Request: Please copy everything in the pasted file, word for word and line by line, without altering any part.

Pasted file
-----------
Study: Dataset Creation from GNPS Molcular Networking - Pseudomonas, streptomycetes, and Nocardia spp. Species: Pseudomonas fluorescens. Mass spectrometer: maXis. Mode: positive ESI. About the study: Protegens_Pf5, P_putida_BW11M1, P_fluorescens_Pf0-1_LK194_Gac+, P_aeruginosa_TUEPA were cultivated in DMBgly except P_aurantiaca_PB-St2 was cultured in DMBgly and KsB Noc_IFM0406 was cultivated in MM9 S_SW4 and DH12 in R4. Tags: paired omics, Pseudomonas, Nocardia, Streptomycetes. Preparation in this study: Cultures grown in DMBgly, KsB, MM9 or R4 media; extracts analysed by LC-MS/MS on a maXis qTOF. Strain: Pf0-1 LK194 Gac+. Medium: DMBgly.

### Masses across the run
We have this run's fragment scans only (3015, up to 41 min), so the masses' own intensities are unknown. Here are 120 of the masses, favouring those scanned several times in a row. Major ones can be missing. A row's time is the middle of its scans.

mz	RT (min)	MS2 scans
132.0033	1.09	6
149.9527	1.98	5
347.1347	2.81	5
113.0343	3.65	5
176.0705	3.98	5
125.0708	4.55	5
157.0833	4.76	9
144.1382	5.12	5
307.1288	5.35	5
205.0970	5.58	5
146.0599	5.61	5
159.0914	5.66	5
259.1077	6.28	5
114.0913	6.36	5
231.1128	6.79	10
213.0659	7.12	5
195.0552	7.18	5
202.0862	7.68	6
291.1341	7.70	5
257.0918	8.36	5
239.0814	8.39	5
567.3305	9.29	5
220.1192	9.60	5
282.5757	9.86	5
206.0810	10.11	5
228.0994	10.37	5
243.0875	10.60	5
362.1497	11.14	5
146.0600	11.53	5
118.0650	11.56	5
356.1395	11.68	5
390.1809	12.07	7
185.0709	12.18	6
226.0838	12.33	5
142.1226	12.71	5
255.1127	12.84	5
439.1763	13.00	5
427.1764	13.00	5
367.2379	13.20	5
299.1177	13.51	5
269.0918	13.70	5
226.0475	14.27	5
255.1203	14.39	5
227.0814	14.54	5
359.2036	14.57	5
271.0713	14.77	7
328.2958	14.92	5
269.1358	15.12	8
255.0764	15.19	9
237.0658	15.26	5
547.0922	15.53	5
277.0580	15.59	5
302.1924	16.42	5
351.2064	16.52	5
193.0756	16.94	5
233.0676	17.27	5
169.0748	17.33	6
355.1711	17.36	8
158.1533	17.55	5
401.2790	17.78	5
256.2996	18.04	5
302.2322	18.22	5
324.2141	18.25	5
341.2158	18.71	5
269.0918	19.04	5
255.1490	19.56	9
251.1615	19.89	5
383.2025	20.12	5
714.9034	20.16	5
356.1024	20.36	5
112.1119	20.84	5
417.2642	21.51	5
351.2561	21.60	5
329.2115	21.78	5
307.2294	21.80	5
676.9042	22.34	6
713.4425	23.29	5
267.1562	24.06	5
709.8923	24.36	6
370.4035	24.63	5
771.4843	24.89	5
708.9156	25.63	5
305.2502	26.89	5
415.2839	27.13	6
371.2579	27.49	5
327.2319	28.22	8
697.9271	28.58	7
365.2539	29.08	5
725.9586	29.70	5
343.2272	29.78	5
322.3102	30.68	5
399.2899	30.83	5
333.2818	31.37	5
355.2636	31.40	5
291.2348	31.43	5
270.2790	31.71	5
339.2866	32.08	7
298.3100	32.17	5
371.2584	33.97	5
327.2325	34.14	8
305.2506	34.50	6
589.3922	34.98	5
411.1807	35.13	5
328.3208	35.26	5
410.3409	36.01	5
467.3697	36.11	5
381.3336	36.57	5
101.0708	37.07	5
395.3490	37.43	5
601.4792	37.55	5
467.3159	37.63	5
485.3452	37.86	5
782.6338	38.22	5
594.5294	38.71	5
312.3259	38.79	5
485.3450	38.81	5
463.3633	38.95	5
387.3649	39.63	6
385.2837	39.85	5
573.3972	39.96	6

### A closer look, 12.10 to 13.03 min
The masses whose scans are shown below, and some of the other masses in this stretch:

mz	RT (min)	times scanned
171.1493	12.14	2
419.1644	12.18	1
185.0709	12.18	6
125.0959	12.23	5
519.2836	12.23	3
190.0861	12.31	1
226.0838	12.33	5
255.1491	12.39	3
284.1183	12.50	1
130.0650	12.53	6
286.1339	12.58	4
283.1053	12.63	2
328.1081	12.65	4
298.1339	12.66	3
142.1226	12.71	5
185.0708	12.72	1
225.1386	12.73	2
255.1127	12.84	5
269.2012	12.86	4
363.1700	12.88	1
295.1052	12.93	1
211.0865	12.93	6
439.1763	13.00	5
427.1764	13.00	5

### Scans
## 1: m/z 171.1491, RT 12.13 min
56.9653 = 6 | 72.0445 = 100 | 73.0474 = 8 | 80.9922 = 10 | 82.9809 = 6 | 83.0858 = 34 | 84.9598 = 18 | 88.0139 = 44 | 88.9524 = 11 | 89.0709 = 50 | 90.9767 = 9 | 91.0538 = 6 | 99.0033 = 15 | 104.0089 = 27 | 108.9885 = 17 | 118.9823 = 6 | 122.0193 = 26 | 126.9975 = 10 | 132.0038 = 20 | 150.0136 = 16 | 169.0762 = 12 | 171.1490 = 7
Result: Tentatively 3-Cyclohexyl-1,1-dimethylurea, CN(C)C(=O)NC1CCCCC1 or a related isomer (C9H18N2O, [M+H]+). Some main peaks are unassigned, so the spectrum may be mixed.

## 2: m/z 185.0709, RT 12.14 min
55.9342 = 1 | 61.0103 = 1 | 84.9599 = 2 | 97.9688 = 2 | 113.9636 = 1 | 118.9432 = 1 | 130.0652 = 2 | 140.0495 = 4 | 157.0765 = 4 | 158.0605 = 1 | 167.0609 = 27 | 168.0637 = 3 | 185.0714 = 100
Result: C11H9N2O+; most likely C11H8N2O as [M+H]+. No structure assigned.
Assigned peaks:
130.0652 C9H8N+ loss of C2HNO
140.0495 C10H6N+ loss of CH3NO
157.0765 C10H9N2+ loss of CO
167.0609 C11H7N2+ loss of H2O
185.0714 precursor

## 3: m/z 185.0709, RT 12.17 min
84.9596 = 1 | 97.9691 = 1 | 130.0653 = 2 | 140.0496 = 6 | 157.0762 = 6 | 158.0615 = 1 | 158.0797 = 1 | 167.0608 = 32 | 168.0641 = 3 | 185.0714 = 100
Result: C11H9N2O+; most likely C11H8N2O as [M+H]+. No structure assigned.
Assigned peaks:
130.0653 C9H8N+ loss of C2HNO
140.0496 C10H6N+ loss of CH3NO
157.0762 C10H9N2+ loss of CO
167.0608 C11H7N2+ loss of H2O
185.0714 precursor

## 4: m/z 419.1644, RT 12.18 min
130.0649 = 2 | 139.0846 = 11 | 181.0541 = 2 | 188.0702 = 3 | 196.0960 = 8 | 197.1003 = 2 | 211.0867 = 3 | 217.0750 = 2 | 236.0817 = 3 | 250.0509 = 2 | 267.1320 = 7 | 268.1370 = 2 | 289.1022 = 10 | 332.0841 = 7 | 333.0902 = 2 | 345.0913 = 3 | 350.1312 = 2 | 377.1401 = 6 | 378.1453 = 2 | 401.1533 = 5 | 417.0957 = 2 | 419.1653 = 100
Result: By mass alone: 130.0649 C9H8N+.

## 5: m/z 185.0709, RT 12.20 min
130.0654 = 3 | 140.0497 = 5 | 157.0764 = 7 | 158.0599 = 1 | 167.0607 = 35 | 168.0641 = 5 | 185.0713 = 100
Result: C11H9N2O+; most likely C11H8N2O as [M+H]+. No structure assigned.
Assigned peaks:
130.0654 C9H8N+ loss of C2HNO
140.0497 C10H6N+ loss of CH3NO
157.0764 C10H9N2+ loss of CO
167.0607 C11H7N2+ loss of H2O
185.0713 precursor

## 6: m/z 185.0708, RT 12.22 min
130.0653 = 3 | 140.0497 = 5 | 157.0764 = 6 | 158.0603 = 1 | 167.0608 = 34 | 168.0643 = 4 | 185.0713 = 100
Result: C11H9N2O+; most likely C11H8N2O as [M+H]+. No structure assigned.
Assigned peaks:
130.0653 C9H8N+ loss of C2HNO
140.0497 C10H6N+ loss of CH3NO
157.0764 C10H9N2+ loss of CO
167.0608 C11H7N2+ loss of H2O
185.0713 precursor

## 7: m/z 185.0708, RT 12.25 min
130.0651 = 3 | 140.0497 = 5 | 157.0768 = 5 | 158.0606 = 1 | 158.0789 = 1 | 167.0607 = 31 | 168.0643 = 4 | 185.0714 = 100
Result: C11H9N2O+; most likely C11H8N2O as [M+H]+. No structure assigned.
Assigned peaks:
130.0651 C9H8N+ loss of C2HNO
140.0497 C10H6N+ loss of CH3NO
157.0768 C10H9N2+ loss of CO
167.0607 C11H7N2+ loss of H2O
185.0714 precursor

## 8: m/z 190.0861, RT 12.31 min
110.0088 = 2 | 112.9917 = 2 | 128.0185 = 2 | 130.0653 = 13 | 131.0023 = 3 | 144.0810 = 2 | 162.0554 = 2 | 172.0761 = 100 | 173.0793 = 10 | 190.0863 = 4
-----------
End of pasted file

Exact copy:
Study: Dataset Creation from GNPS Molcular Networking - Pseudomonas, streptomycetes, and Nocardia spp. Species: Pseudomonas fluorescens. Mass spectrometer: maXis. Mode: positive ESI. About the study: Protegens_Pf5, P_putida_BW11M1, P_fluorescens_Pf0-1_LK194_Gac+, P_aeruginosa_TUEPA were cultivated in DMBgly except P_aurantiaca_PB-St2 was cultured in DMBgly and KsB Noc_IFM0406 was cultivated in MM9 S_SW4 and DH12 in R4. Tags: paired omics, Pseudomonas, Nocardia, Streptomycetes. Preparation in this study: Cultures grown in DMBgly, KsB, MM9 or R4 media; extracts analysed by LC-MS/MS on a maXis qTOF. Strain: Pf0-1 LK194 Gac+. Medium: DMBgly.

### Masses across the run
We have this run's fragment scans only (3015, up to 41 min), so the masses' own intensities are unknown. Here are 120 of the masses, favouring those scanned several times in a row. Major ones can be missing. A row's time is the middle of its scans.

mz	RT (min)	MS2 scans
132.0033	1.09	6
149.9527	1.98	5
347.1347	2.81	5
113.0343	3.65	5
176.0705	3.98	5
125.0708	4.55	5
157.0833	4.76	9
144.1382	5.12	5
307.1288	5.35	5
205.0970	5.58	5
146.0599	5.61	5
159.0914	5.66	5
259.1077	6.28	5
114.0913	6.36	5
231.1128	6.79	10
213.0659	7.12	5
195.0552	7.18	5
202.0862	7.68	6
291.1341	7.70	5
257.0918	8.36	5
239.0814	8.39	5
567.3305	9.29	5
220.1192	9.60	5
282.5757	9.86	5
206.0810	10.11	5
228.0994	10.37	5
243.0875	10.60	5
362.1497	11.14	5
146.0600	11.53	5
118.0650	11.56	5
356.1395	11.68	5
390.1809	12.07	7
185.0709	12.18	6
226.0838	12.33	5
142.1226	12.71	5
255.1127	12.84	5
439.1763	13.00	5
427.1764	13.00	5
367.2379	13.20	5
299.1177	13.51	5
269.0918	13.70	5
226.0475	14.27	5
255.1203	14.39	5
227.0814	14.54	5
359.2036	14.57	5
271.0713	14.77	7
328.2958	14.92	5
269.1358	15.12	8
255.0764	15.19	9
237.0658	15.26	5
547.0922	15.53	5
277.0580	15.59	5
302.1924	16.42	5
351.2064	16.52	5
193.0756	16.94	5
233.0676	17.27	5
169.0748	17.33	6
355.1711	17.36	8
158.1533	17.55	5
401.2790	17.78	5
256.2996	18.04	5
302.2322	18.22	5
324.2141	18.25	5
341.2158	18.71	5
269.0918	19.04	5
255.1490	19.56	9
251.1615	19.89	5
383.2025	20.12	5
714.9034	20.16	5
356.1024	20.36	5
112.1119	20.84	5
417.2642	21.51	5
351.2561	21.60	5
329.2115	21.78	5
307.2294	21.80	5
676.9042	22.34	6
713.4425	23.29	5
267.1562	24.06	5
709.8923	24.36	6
370.4035	24.63	5
771.4843	24.89	5
708.9156	25.63	5
305.2502	26.89	5
415.2839	27.13	6
371.2579	27.49	5
327.2319	28.22	8
697.9271	28.58	7
365.2539	29.08	5
725.9586	29.70	5
343.2272	29.78	5
322.3102	30.68	5
399.2899	30.83	5
333.2818	31.37	5
355.2636	31.40	5
291.2348	31.43	5
270.2790	31.71	5
339.2866	32.08	7
298.3100	32.17	5
371.2584	33.97	5
327.2325	34.14	8
305.2506	34.50	6
589.3922	34.98	5
411.1807	35.13	5
328.3208	35.26	5
410.3409	36.01	5
467.3697	36.11	5
381.3336	36.57	5
101.0708	37.07	5
395.3490	37.43	5
601.4792	37.55	5
467.3159	37.63	5
485.3452	37.86	5
782.6338	38.22	5
594.5294	38.71	5
312.3259	38.79	5
485.3450	38.81	5
463.3633	38.95	5
387.3649	39.63	6
385.2837	39.85	5
573.3972	39.96	6

### A closer look, 12.10 to 13.03 min
The masses whose scans are shown below, and some of the other masses in this stretch:

mz	RT (min)	times scanned
171.1493	12.14	2
419.1644	12.18	1
185.0709	12.18	6
125.0959	12.23	5
519.2836	12.23	3
190.0861	12.31	1
226.0838	12.33	5
255.1491	12.39	3
284.1183	12.50	1
130.0650	12.53	6
286.1339	12.58	4
283.1053	12.63	2
328.1081	12.65	4
298.1339	12.66	3
142.1226	12.71	5
185.0708	12.72	1
225.1386	12.73	2
255.1127	12.84	5
269.2012	12.86	4
363.1700	12.88	1
295.1052	12.93	1
211.0865	12.93	6
439.1763	13.00	5
427.1764	13.00	5

### Scans
## 1: m/z 171.1491, RT 12.13 min
56.9653 = 6 | 72.0445 = 100 | 73.0474 = 8 | 80.9922 = 10 | 82.9809 = 6 | 83.0858 = 34 | 84.9598 = 18 | 88.0139 = 44 | 88.9524 = 11 | 89.0709 = 50 | 90.9767 = 9 | 91.0538 = 6 | 99.0033 = 15 | 104.0089 = 27 | 108.9885 = 17 | 118.9823 = 6 | 122.0193 = 26 | 126.9975 = 10 | 132.0038 = 20 | 150.0136 = 16 | 169.0762 = 12 | 171.1490 = 7
Result: Tentatively 3-Cyclohexyl-1,1-dimethylurea, CN(C)C(=O)NC1CCCCC1 or a related isomer (C9H18N2O, [M+H]+). Some main peaks are unassigned, so the spectrum may be mixed.

## 2: m/z 185.0709, RT 12.14 min
55.9342 = 1 | 61.0103 = 1 | 84.9599 = 2 | 97.9688 = 2 | 113.9636 = 1 | 118.9432 = 1 | 130.0652 = 2 | 140.0495 = 4 | 157.0765 = 4 | 158.0605 = 1 | 167.0609 = 27 | 168.0637 = 3 | 185.0714 = 100
Result: C11H9N2O+; most likely C11H8N2O as [M+H]+. No structure assigned.
Assigned peaks:
130.0652 C9H8N+ loss of C2HNO
140.0495 C10H6N+ loss of CH3NO
157.0765 C10H9N2+ loss of CO
167.0609 C11H7N2+ loss of H2O
185.0714 precursor

## 3: m/z 185.0709, RT 12.17 min
84.9596 = 1 | 97.9691 = 1 | 130.0653 = 2 | 140.0496 = 6 | 157.0762 = 6 | 158.0615 = 1 | 158.0797 = 1 | 167.0608 = 32 | 168.0641 = 3 | 185.0714 = 100
Result: C11H9N2O+; most likely C11H8N2O as [M+H]+. No structure assigned.
Assigned peaks:
130.0653 C9H8N+ loss of C2HNO
140.0496 C10H6N+ loss of CH3NO
157.0762 C10H9N2+ loss of CO
167.0608 C11H7N2+ loss of H2O
185.0714 precursor

## 4: m/z 419.1644, RT 12.18 min
130.0649 = 2 | 139.0846 = 11 | 181.0541 = 2 | 188.0702 = 3 | 196.0960 = 8 | 197.1003 = 2 | 211.0867 = 3 | 217.0750 = 2 | 236.0817 = 3 | 250.0509 = 2 | 267.1320 = 7 | 268.1370 = 2 | 289.1022 = 10 | 332.0841 = 7 | 333.0902 = 2 | 345.0913 = 3 | 350.1312 = 2 | 377.1401 = 6 | 378.1453 = 2 | 401.1533 = 5 | 417.0957 = 2 | 419.1653 = 100
Result: By mass alone: 130.0649 C9H8N+.

## 5: m/z 185.0709, RT 12.20 min
130.0654 = 3 | 140.0497 = 5 | 157.0764 = 7 | 158.0599 = 1 | 167.0607 = 35 | 168.0641 = 5 | 185.0713 = 100
Result: C11H9N2O+; most likely C11H8N2O as [M+H]+. No structure assigned.
Assigned peaks:
130.0654 C9H8N+ loss of C2HNO
140.0497 C10H6N+ loss of CH3NO
157.0764 C10H9N2+ loss of CO
167.0607 C11H7N2+ loss of H2O
185.0713 precursor

## 6: m/z 185.0708, RT 12.22 min
130.0653 = 3 | 140.0497 = 5 | 157.0764 = 6 | 158.0603 = 1 | 167.0608 = 34 | 168.0643 = 4 | 185.0713 = 100
Result: C11H9N2O+; most likely C11H8N2O as [M+H]+. No structure assigned.
Assigned peaks:
130.0653 C9H8N+ loss of C2HNO
140.0497 C10H6N+ loss of CH3NO
157.0764 C10H9N2+ loss of CO
167.0608 C11H7N2+ loss of H2O
185.0713 precursor

## 7: m/z 185.0708, RT 12.25 min
130.0651 = 3 | 140.0497 = 5 | 157.0768 = 5 | 158.0606 = 1 | 158.0789 = 1 | 167.0607 = 31 | 168.0643 = 4 | 185.0714 = 100
Result: C11H9N2O+; most likely C11H8N2O as [M+H]+. No structure assigned.
Assigned peaks:
130.0651 C9H8N+ loss of C2HNO
140.0497 C10H6N+ loss of CH3NO
157.0768 C10H9N2+ loss of CO
167.0607 C11H7N2+ loss of H2O
185.0714 precursor

## 8: m/z 190.0861, RT 12.31 min
110.0088 = 2 | 112.9917 = 2 | 128.0185 = 2 | 130.0653 = 13 | 131.0023 = 3 | 144.0810 = 2 | 162.0554 = 2 | 172.0761 = 100 | 173.0793 = 10 | 190.0863 = 4